Girolamo Frescobaldi of Ferrara was famous in his lifetime (1583-1643) for his keyboard music, publishing the first-known collections of variations on a single musical theme. The modern Tuscan Frescobaldis do similar things with wine, as a recent vertical tasting of 12 vintages of their prized cru Mormoreto demonstrated. (Most people assume Girolamo was an ancestor of the Tuscan clan, but he probably wasn’t, though no writer can let a mere fact get in the way of a good introduction.)
Leonardo Frescobaldi, the current Marchese and patriarch of the family, presented the wines, running from 2007 back to 1985, at a dinner at the Columbus Circle restaurant A Voce. Ian d’Agata provided what sportscasters would call the color commentary, but in fact the wines spoke for themselves – and what they said, loudly and clearly, was Rufina.
Say Rufina to most winos, and the majority will think you’re mispronouncing Ruffino. Ruffino is a family name and a Chianti Classico brand. Rufina (accent on the first syllable: ROO feen uh) is one of the non-Classico Chianti zones – the best and most distinctive of them. It lies east-northeast of Florence, and it constitutes a totally different world, microclimatically speaking, from all the rest of Chianti. This is rugged country, high and cool, with precipitous slopes, pronouncedly limestone soils, and a different, wilder look than the other Chianti zones’ castellated and cypress-lined hillsides. Its vegetation even differs: no Mediterranean macchia here, but evergreens and rhododendrons and mountain laurel. Once seen, there’s no mistaking the difference.
Different soil, different climate, different wines. Chiantis produced in the Rufina zone taste different from the Chiantis of the other zones – earthier, more mushroomy, more mineral. The Rufina leaves a distinctive mark on its children. Taste Bucerchiale, Selvapiana’s brilliant Chianti riserva, or the Chianti riserva Frescobaldi produces at its Castello di Nipozzano estate, and the difference between these and what you’re used to in Chianti, no matter how good, is immediately apparent. The Castello di Nipozzano Chianti riserva offers one of the most distinctive and consistent values in Tuscan wine, vintage after vintage.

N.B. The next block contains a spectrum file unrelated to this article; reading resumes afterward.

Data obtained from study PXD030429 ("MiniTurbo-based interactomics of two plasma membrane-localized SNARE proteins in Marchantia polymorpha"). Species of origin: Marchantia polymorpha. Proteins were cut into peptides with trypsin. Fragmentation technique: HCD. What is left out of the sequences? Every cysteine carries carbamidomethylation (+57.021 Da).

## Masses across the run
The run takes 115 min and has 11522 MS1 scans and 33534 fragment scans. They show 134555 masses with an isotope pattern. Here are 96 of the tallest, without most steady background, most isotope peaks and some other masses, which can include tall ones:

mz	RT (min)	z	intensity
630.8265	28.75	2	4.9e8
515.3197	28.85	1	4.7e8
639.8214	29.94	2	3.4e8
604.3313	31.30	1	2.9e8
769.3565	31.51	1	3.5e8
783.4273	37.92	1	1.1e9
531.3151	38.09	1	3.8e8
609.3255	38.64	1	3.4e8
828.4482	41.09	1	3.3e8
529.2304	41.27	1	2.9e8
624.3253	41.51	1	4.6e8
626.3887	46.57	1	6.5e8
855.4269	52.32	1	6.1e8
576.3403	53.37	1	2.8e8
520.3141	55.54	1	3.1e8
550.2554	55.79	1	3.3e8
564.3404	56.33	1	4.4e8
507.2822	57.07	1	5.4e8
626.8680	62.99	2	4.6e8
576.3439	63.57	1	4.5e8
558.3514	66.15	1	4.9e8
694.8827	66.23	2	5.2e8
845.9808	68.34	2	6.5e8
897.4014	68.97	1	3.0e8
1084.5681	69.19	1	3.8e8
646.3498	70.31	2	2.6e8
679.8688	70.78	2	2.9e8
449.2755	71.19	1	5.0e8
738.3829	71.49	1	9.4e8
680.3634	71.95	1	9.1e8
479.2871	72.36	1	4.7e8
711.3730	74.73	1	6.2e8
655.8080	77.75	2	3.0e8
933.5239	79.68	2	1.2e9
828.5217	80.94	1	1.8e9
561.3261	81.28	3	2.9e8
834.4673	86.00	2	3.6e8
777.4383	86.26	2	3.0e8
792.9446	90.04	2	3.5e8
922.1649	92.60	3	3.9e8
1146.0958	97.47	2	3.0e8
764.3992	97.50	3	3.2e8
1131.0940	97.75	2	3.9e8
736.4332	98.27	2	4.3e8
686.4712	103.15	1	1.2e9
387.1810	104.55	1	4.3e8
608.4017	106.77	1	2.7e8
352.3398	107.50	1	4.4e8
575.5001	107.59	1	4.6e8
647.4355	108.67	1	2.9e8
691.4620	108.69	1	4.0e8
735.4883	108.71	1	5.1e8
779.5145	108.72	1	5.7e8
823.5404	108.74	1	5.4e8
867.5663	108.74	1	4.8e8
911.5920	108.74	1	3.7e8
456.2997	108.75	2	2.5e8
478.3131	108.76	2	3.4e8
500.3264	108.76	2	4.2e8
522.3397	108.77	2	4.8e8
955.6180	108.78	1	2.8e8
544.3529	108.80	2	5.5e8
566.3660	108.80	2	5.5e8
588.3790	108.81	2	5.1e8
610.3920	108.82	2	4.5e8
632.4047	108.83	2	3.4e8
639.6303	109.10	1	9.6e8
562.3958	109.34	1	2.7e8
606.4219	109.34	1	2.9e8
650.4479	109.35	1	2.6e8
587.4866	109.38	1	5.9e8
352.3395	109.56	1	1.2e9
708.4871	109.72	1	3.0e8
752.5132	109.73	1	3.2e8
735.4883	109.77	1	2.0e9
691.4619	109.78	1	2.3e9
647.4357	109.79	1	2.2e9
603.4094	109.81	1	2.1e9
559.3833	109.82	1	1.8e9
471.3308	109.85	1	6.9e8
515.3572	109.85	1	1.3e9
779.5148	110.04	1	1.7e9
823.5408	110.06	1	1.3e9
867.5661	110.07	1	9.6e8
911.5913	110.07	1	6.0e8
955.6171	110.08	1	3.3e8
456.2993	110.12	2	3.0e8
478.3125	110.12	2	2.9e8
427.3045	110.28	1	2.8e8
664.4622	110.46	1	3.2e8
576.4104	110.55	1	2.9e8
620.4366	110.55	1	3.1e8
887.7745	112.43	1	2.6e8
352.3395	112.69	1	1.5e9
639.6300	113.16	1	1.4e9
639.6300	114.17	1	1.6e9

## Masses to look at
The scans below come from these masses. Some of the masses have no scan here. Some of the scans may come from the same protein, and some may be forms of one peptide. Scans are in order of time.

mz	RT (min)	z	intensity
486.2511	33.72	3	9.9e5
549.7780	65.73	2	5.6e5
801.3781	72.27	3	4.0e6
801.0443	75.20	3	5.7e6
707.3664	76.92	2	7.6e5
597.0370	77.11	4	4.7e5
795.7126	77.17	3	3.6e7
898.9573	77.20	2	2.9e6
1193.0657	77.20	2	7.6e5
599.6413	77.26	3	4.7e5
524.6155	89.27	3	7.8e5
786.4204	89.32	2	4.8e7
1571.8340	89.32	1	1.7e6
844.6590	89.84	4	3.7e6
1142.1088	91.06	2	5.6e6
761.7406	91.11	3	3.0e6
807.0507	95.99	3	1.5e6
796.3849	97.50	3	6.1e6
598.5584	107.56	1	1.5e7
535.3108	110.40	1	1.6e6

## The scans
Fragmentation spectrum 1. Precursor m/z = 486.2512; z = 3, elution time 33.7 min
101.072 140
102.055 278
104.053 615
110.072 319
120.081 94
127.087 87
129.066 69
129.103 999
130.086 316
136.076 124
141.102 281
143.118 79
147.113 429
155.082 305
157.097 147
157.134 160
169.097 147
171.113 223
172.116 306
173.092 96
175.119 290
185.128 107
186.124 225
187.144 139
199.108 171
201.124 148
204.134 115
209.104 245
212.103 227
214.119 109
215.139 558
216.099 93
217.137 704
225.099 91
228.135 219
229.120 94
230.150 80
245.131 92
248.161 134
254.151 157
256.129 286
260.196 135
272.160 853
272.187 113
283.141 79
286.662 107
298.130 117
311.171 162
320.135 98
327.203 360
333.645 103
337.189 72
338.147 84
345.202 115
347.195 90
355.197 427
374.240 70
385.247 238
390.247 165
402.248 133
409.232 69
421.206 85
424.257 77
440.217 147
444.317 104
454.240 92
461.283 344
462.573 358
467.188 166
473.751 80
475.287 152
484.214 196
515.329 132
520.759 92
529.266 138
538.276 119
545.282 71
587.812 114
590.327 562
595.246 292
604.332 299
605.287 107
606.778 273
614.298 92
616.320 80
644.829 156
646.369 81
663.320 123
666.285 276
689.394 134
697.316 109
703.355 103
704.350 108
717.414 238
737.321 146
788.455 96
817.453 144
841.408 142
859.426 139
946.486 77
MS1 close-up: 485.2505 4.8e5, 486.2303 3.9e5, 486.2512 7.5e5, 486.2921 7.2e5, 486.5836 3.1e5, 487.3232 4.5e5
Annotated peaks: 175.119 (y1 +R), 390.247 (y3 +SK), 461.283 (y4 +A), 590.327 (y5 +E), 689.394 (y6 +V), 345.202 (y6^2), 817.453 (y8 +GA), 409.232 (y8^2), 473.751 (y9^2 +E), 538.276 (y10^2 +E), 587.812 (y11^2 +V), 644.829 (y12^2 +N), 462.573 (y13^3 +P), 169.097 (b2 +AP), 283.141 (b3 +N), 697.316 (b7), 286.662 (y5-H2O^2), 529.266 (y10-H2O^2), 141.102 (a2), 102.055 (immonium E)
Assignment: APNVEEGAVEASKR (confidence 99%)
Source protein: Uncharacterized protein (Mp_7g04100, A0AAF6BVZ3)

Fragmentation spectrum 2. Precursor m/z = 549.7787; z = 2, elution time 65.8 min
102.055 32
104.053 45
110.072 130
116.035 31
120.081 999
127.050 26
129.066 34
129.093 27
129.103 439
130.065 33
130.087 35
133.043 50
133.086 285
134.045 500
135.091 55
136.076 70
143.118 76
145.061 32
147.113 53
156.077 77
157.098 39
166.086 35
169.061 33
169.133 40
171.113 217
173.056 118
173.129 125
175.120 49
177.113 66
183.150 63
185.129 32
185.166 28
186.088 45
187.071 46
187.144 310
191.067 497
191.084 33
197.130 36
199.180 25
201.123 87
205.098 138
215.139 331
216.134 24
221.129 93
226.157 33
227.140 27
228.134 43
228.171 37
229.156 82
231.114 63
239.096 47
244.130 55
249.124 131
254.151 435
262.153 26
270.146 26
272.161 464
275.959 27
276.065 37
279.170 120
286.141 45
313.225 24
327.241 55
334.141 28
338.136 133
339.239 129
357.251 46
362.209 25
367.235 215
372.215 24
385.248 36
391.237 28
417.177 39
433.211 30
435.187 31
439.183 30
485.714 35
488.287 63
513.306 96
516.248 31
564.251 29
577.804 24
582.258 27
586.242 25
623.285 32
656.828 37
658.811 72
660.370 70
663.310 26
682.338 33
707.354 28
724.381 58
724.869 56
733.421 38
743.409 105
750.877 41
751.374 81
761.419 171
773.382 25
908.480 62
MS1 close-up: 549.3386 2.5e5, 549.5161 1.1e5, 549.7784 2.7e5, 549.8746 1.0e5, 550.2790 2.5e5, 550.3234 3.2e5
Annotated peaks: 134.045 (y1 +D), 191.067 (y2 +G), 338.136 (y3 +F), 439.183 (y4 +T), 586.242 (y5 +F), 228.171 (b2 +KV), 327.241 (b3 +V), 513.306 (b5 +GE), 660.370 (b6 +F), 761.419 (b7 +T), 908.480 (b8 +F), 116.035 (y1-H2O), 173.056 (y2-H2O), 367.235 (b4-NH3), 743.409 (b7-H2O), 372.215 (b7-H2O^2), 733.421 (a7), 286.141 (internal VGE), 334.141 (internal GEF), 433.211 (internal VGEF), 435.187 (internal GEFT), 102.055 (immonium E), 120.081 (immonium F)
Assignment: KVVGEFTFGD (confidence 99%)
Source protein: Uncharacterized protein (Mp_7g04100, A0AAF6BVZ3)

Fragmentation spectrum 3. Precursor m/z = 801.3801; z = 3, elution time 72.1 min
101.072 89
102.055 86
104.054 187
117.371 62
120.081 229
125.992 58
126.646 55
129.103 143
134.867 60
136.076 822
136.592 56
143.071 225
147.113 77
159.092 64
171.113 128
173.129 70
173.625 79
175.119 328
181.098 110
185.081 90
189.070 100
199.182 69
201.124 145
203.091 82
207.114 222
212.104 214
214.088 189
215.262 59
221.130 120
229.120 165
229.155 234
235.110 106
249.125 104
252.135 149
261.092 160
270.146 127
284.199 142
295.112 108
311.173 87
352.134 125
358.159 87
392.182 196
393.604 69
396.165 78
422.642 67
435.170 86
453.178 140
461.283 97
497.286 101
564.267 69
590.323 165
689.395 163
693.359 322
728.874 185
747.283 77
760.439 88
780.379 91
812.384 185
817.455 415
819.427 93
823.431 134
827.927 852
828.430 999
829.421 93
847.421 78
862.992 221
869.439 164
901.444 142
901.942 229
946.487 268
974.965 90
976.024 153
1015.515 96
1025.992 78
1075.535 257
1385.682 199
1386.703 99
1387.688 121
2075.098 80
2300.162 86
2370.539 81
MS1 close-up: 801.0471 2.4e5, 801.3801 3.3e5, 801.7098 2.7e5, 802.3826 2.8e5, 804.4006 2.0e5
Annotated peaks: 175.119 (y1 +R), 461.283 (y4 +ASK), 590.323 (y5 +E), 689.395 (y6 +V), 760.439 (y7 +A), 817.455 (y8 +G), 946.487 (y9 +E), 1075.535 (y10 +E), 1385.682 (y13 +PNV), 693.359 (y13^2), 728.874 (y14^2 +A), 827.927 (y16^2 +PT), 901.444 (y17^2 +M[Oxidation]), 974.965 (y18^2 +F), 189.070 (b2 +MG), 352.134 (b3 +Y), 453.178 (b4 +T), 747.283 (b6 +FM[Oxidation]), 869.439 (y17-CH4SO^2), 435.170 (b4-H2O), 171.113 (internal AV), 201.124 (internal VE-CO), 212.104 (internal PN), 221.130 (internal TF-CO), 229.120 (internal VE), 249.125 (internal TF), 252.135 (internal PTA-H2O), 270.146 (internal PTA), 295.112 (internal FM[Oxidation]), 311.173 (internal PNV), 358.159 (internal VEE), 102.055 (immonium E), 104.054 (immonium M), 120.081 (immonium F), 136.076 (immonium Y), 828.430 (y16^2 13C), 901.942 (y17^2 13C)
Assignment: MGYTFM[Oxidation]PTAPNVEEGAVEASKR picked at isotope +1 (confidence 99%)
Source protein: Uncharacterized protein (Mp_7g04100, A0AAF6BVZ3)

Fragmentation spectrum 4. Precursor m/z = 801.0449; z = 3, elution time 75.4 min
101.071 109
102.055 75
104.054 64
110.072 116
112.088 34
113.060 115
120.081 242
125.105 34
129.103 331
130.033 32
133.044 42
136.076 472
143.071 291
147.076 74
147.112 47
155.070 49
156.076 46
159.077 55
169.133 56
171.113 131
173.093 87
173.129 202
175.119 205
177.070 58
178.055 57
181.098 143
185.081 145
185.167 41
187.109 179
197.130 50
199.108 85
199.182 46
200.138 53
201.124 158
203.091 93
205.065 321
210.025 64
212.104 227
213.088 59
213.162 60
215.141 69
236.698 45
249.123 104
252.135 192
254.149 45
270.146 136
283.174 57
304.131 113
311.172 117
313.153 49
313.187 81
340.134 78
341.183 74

The Frescobaldis have been cultivating vineyards at Nipozzano for hundreds of years, and in that time have tried their hand at a large variety of grapes. Back in the mid-1800s, one family member thought to import some French varieties – Cabernet sauvignon, Merlot, Cabernet franc – which did well and adapted themselves happily to the cool Rufina climate. (They also put in some Chardonnay and Pinot noir, which for years have been the backbone of their fine Pomino bianco and rosso – but that is another story.) The grapes have been there so long that they no longer count as foreign, and the Frescobaldis’ use of them is firmly rooted in family tradition.
In 1976, the two Cabernets and the Merlot were planted in the Nipozzano estate’s Mormoreto vineyard, a relatively low-lying, slightly warm (for Rufina) single vineyard with highly diverse soils that provided ideal plots for the differing requirements of those three varieties – as well as, later on, for Petit verdot. The result was, in 1983, the first vintage of Mormoreto, making this the (more or less) 25th anniversary of the wine and providing the rationale for the vertical tasting I attended.
The 12 vintages shown appeared in three flights of four wines each:
• 1985, 1988, 1990, and 1994
• 1997, 1999, 2001, and 2003
• 2004, 2005, 2006, and 2007
In the first flight, the ’85 and ’88 showed themselves live and vigorous and elegant, with almost no discernible oak flavor – this is distinctly a compliment – despite a pretty substantial time in barriques. The ’94 and especially the ’90 surprisingly seemed to need more time, both in the bottle and in the glass, to open up fully. For me, the ’88 was the wine of the evening. All four of these wines were vinified predominantly from Cabernet sauvignon, with as little as 5% Cabernet franc (1988 and 1990). The 1994 had 20% Cabernet franc and was (on that account?) my least favorite wine of the flight.
The second four wines seemed still a bit hard, though once again they gave no real taste of the barriques. The 1997 (85% sauvignon, 15% franc) seemed to be just emerging from eclipse: Mormoreto is clearly a slow-maturing wine and rewards patience. The 1999 vintage had seen the introduction of a large component of Merlot to the blend (60% CS, 15% CF, 25% Merlot), which radically changed the nature of the wine. As my friend and fellow wine writer Michael Apstein put it, tasting the wine was like having a big, happy Labrador puppy lick your face. 2001 and 2003 continued that blend. ‘03 was fine for that very hot year, but the 2001 was the stand-out wine of this flight, showing the great depth and complexity that that vintage produced all over Italy.
The final flight was the hardest to judge, both because the wines were the youngest and because the blend changed again, now to 60% CS, 25% Merlot, 12% CF, and 3% Petit verdot. This now forms the standard blend for Mormoreto. All these wines did show some oak, which the evidence of the older vintages says they will outgrow, but which right now masks a lot of their character. On that same basis, the odds are strong that these wines will grow into that same earthy Rufina character that all their older siblings displayed – especially the 2004, which like 2001, gave great wines throughout Italy.
So the history of Mormoreto somewhat resembles the history of music, evolving from classical harmony to modern . . . discord is too strong a word: to compositions that take a little time to get used to. Girolamo, ancestor or not, would be sympathetic.